Stafford was Curry's opponent in his first title defense, on Sept. 3, 1983. Curry knocked Stafford down three times in the first round before the referee stopped the fight. "That's good," said Reyes. "Now I want to tell you that McCrory has picked Jones to win. He says he wants to fight him a third time to unify the title."
The smile left Curry's face. "That bowwow," he snapped. "He's hoping Jones wins so that he doesn't have to fight me. Did he really say that? I think I'll talk to him when we get home."
"Talk to Jones first," said Reyes, a twinkle in his eye.
No one would ever deny a Welsh miner his dream, especially one whose union has been on strike for 10 months. But Jones came in with only a puncher's chance, which meant he had little chance at all. "I don't bother with strategy and all that nonsense," said Jones. "I just go in, whack the other man in the head and see if he stands up."
With a record of 26-2-1, and all but three of his wins inside the distance, it seemed a reasonable approach. His other loss occurred in 1981, when he was disqualified for whacking Curtis Ramsey in the head after having whacked him onto the floor.
"If he thinks he's going to hit Don, he's in for a shock," said Curry's manager, Dave Gorman. "Don fools a lot of people on film. They watch him and they think, 'Hey, he can be hit.' Then they get in there and find out they can't. It can be frustrating."
Going up the steps to the ring, Curry still wasn't sure which plan he would use. He had two: Stay outside and bust up and back up Jones; or move to the center of the ring and challenge him.
"He starts so slowly," Curry said. "Maybe I'll just go in there and clip him early with something heavy."
It took the champion only a moment in the ring to realize how he must earn his $375,000. The matting was soft. "I knew I couldn't use a lot of lateral movement with that kind of floor," Curry said later. "I decided I'd just have to go out and take it to him."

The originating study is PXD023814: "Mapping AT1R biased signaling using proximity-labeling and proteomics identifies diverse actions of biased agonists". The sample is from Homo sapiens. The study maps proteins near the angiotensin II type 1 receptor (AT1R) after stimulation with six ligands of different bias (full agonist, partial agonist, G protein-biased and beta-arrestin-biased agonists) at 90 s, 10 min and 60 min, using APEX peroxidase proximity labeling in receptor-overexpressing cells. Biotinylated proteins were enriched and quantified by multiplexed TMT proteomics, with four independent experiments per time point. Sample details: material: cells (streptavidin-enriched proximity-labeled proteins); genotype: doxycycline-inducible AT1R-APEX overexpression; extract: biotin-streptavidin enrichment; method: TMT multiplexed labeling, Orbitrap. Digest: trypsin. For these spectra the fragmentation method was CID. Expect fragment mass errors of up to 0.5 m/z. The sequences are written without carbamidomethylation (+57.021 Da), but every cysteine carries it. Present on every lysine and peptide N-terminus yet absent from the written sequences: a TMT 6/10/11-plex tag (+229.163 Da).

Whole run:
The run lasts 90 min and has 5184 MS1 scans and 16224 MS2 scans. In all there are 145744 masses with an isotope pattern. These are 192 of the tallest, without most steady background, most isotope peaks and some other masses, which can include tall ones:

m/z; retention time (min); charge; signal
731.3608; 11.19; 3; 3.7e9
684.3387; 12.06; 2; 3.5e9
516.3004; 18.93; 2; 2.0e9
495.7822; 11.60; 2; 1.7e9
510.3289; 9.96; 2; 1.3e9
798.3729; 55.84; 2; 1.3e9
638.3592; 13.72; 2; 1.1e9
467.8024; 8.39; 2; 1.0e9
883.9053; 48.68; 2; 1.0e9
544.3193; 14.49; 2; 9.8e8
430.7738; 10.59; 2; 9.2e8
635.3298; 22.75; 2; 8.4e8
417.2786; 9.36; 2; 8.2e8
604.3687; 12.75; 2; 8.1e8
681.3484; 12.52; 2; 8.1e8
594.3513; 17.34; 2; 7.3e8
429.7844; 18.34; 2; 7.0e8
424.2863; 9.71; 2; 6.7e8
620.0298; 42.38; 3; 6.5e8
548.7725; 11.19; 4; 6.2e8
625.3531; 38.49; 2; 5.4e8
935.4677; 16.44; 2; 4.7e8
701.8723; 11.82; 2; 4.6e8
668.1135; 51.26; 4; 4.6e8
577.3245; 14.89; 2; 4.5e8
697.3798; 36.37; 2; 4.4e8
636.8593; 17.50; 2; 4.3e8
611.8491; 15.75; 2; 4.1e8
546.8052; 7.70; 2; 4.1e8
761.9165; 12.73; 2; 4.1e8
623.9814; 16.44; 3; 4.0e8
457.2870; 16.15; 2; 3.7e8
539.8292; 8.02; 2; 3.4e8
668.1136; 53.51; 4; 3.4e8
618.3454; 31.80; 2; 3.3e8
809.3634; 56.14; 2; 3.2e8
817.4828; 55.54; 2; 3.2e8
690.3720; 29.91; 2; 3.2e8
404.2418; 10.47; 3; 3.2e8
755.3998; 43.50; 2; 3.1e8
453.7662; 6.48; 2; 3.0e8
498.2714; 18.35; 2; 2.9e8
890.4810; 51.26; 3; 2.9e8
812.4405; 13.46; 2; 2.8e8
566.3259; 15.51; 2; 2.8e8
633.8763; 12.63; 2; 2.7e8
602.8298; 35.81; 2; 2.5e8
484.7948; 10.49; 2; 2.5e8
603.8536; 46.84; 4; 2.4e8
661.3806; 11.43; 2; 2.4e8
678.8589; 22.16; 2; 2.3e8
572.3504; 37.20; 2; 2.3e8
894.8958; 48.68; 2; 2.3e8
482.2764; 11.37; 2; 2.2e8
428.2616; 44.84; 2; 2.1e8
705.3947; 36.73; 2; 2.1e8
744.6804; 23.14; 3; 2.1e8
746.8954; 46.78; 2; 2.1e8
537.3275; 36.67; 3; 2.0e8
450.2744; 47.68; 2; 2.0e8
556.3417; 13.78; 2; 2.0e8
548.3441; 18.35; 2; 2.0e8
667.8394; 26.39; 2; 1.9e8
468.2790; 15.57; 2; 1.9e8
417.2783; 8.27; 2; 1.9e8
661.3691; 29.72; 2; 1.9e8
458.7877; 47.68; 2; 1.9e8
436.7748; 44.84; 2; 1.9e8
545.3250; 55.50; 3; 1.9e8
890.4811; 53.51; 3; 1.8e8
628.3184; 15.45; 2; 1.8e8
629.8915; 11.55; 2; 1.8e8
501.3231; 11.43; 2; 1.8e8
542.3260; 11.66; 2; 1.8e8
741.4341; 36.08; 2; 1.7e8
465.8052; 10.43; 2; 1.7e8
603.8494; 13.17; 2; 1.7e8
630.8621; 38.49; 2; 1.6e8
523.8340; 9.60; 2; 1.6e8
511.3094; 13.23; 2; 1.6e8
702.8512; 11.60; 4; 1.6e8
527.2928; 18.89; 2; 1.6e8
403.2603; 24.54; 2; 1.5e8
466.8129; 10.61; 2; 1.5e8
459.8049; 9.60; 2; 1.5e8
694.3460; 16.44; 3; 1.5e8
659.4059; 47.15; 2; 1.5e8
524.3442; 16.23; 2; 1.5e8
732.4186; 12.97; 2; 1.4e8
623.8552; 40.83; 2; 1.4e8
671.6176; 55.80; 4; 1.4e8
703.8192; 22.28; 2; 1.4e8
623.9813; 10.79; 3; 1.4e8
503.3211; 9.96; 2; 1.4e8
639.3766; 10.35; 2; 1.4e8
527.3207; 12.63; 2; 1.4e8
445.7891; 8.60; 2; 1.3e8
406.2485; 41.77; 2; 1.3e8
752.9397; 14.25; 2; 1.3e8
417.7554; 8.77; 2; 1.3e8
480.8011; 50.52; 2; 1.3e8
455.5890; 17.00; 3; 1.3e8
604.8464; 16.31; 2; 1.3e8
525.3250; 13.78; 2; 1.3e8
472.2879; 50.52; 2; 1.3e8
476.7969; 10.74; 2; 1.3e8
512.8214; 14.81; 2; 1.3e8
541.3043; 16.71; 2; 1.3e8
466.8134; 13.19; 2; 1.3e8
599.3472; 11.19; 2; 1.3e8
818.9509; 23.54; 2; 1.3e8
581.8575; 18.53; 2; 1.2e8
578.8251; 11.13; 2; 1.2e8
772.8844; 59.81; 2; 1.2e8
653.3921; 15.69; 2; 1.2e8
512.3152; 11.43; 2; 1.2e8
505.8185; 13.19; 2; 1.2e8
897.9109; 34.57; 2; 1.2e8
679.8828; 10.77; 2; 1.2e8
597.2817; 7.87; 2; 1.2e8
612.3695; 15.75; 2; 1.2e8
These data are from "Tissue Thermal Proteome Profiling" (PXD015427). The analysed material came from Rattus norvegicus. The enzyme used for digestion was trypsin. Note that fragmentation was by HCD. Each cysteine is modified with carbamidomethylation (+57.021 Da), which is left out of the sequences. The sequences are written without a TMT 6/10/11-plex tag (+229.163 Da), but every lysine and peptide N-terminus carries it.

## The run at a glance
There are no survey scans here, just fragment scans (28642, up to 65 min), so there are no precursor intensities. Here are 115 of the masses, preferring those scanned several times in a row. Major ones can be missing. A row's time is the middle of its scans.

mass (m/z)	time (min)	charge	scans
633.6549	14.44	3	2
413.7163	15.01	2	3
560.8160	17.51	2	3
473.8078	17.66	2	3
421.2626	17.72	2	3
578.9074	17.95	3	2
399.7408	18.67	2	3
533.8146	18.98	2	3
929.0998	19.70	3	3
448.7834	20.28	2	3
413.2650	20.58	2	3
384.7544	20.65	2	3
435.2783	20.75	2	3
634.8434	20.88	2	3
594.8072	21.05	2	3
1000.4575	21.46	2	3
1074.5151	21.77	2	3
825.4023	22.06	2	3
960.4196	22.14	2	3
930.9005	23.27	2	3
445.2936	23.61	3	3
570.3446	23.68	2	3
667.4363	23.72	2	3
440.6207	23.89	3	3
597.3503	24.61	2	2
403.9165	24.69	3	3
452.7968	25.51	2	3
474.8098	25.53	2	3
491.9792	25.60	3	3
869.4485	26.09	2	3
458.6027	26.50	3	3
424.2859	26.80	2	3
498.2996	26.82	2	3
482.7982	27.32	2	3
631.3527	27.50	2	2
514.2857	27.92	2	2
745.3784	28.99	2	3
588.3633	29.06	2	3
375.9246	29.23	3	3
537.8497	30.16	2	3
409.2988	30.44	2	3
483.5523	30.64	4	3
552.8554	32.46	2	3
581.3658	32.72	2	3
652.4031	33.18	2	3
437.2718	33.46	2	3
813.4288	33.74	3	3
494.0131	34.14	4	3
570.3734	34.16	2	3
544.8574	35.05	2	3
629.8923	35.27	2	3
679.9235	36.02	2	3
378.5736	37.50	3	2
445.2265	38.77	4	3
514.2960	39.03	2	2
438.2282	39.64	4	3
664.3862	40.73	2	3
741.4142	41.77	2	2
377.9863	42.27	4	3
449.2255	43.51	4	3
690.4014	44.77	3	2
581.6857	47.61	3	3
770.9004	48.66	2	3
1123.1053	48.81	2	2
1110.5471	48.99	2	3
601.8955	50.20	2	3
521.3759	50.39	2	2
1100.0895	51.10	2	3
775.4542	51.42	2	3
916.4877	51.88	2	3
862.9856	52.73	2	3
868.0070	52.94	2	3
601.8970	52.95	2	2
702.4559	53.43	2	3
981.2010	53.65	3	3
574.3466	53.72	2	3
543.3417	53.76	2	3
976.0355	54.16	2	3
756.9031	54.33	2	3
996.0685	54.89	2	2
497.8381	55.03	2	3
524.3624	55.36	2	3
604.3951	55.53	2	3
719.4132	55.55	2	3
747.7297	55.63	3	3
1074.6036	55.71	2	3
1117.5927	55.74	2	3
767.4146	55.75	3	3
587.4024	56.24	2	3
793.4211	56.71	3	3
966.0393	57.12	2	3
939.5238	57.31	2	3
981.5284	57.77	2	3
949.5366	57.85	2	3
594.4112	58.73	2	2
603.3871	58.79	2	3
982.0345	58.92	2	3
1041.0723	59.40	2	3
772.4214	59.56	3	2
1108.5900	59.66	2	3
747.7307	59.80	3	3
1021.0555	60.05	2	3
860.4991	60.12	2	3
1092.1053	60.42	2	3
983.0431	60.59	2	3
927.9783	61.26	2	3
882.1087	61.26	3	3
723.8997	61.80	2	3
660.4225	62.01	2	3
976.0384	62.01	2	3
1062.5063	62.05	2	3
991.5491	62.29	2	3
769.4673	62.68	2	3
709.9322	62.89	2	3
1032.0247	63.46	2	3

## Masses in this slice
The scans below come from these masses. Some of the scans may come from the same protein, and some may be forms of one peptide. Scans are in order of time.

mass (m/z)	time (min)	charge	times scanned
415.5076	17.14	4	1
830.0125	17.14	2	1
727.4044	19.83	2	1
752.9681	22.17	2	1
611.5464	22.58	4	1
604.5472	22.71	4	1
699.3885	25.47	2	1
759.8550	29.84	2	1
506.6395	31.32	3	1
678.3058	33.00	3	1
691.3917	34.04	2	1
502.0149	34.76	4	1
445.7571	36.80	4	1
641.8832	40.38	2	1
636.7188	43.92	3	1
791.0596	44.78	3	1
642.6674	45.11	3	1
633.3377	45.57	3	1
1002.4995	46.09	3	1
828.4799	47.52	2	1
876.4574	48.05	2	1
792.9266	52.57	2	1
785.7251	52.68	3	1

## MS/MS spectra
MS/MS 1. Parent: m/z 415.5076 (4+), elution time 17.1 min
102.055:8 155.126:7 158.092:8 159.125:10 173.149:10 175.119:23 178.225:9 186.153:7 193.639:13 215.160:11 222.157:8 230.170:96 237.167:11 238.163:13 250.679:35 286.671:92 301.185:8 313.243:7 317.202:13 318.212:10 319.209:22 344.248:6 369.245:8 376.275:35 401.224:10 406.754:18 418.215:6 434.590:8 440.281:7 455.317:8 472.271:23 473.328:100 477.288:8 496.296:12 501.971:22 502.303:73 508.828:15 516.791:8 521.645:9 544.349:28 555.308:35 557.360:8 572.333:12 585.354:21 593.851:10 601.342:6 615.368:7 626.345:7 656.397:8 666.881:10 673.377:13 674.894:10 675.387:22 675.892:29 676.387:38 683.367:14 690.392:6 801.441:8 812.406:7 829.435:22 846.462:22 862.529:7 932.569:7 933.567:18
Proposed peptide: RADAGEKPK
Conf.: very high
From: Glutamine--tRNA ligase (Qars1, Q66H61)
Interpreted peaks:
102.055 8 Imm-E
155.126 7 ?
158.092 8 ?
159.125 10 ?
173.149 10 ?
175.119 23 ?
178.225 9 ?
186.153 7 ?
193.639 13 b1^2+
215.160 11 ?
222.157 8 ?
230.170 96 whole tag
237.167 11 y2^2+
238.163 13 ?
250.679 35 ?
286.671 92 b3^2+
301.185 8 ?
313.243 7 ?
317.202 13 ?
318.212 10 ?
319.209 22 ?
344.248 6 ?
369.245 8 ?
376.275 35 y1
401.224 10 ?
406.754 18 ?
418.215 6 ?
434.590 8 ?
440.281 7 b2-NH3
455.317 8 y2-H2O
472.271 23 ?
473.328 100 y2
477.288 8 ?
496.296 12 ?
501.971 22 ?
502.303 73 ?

For the first two rounds, Curry bemused Jones with a hard, snapping jab. At odd moments, he tested his hook, his right cross and his uppercut, but they were single shots. Gorman and Reyes wanted him to get his timing in order before trying combinations.
After the second round, while Jones's corner was trying to stanch a nosebleed, Curry was told to open up with his combinations. "Let's stop all that singing," said Gorman.
During the second round Curry had twice forced Jones back against the ropes. He hadn't expected it to be that easy. In the third, he fired a three-punch combination to the head, a right to the body, two more punches to the head—and the fight turned very red. Jones had a deep rip across the bridge of his nose, just above the hump.
"I ripped his nose open with a left uppercut," said Curry. "Then I used my jab to open it wider."
As blood gushed from their man, there was consternation in Jones's corner. Finally, manager Eddie Thomas said, "Take him out or we're going home."
Jones tried, but he ran into a flurry of perfectly placed punches. Just 36 seconds into the fourth round, after a consultation with the two ring doctors, referee Ismael Wiso stopped the fight, and Jones, who knew it was his last shot at a title, wept openly.
Then the beer came, mostly because many of the fans were unaware of the wicked ditch that had been sliced across Jones's nose and thought their man had been disqualified, for reasons not apparent to them.
After sprinting for his dressing quarters, Curry sat down and laughed. "You know," he said, "just getting back here through all that mess was more tiring than the fight."
Jones wept in despair when the bout-and his third title bid—came to a bloody end.
It took King Curry only nine minutes, 36 seconds to make Jones's face look like this.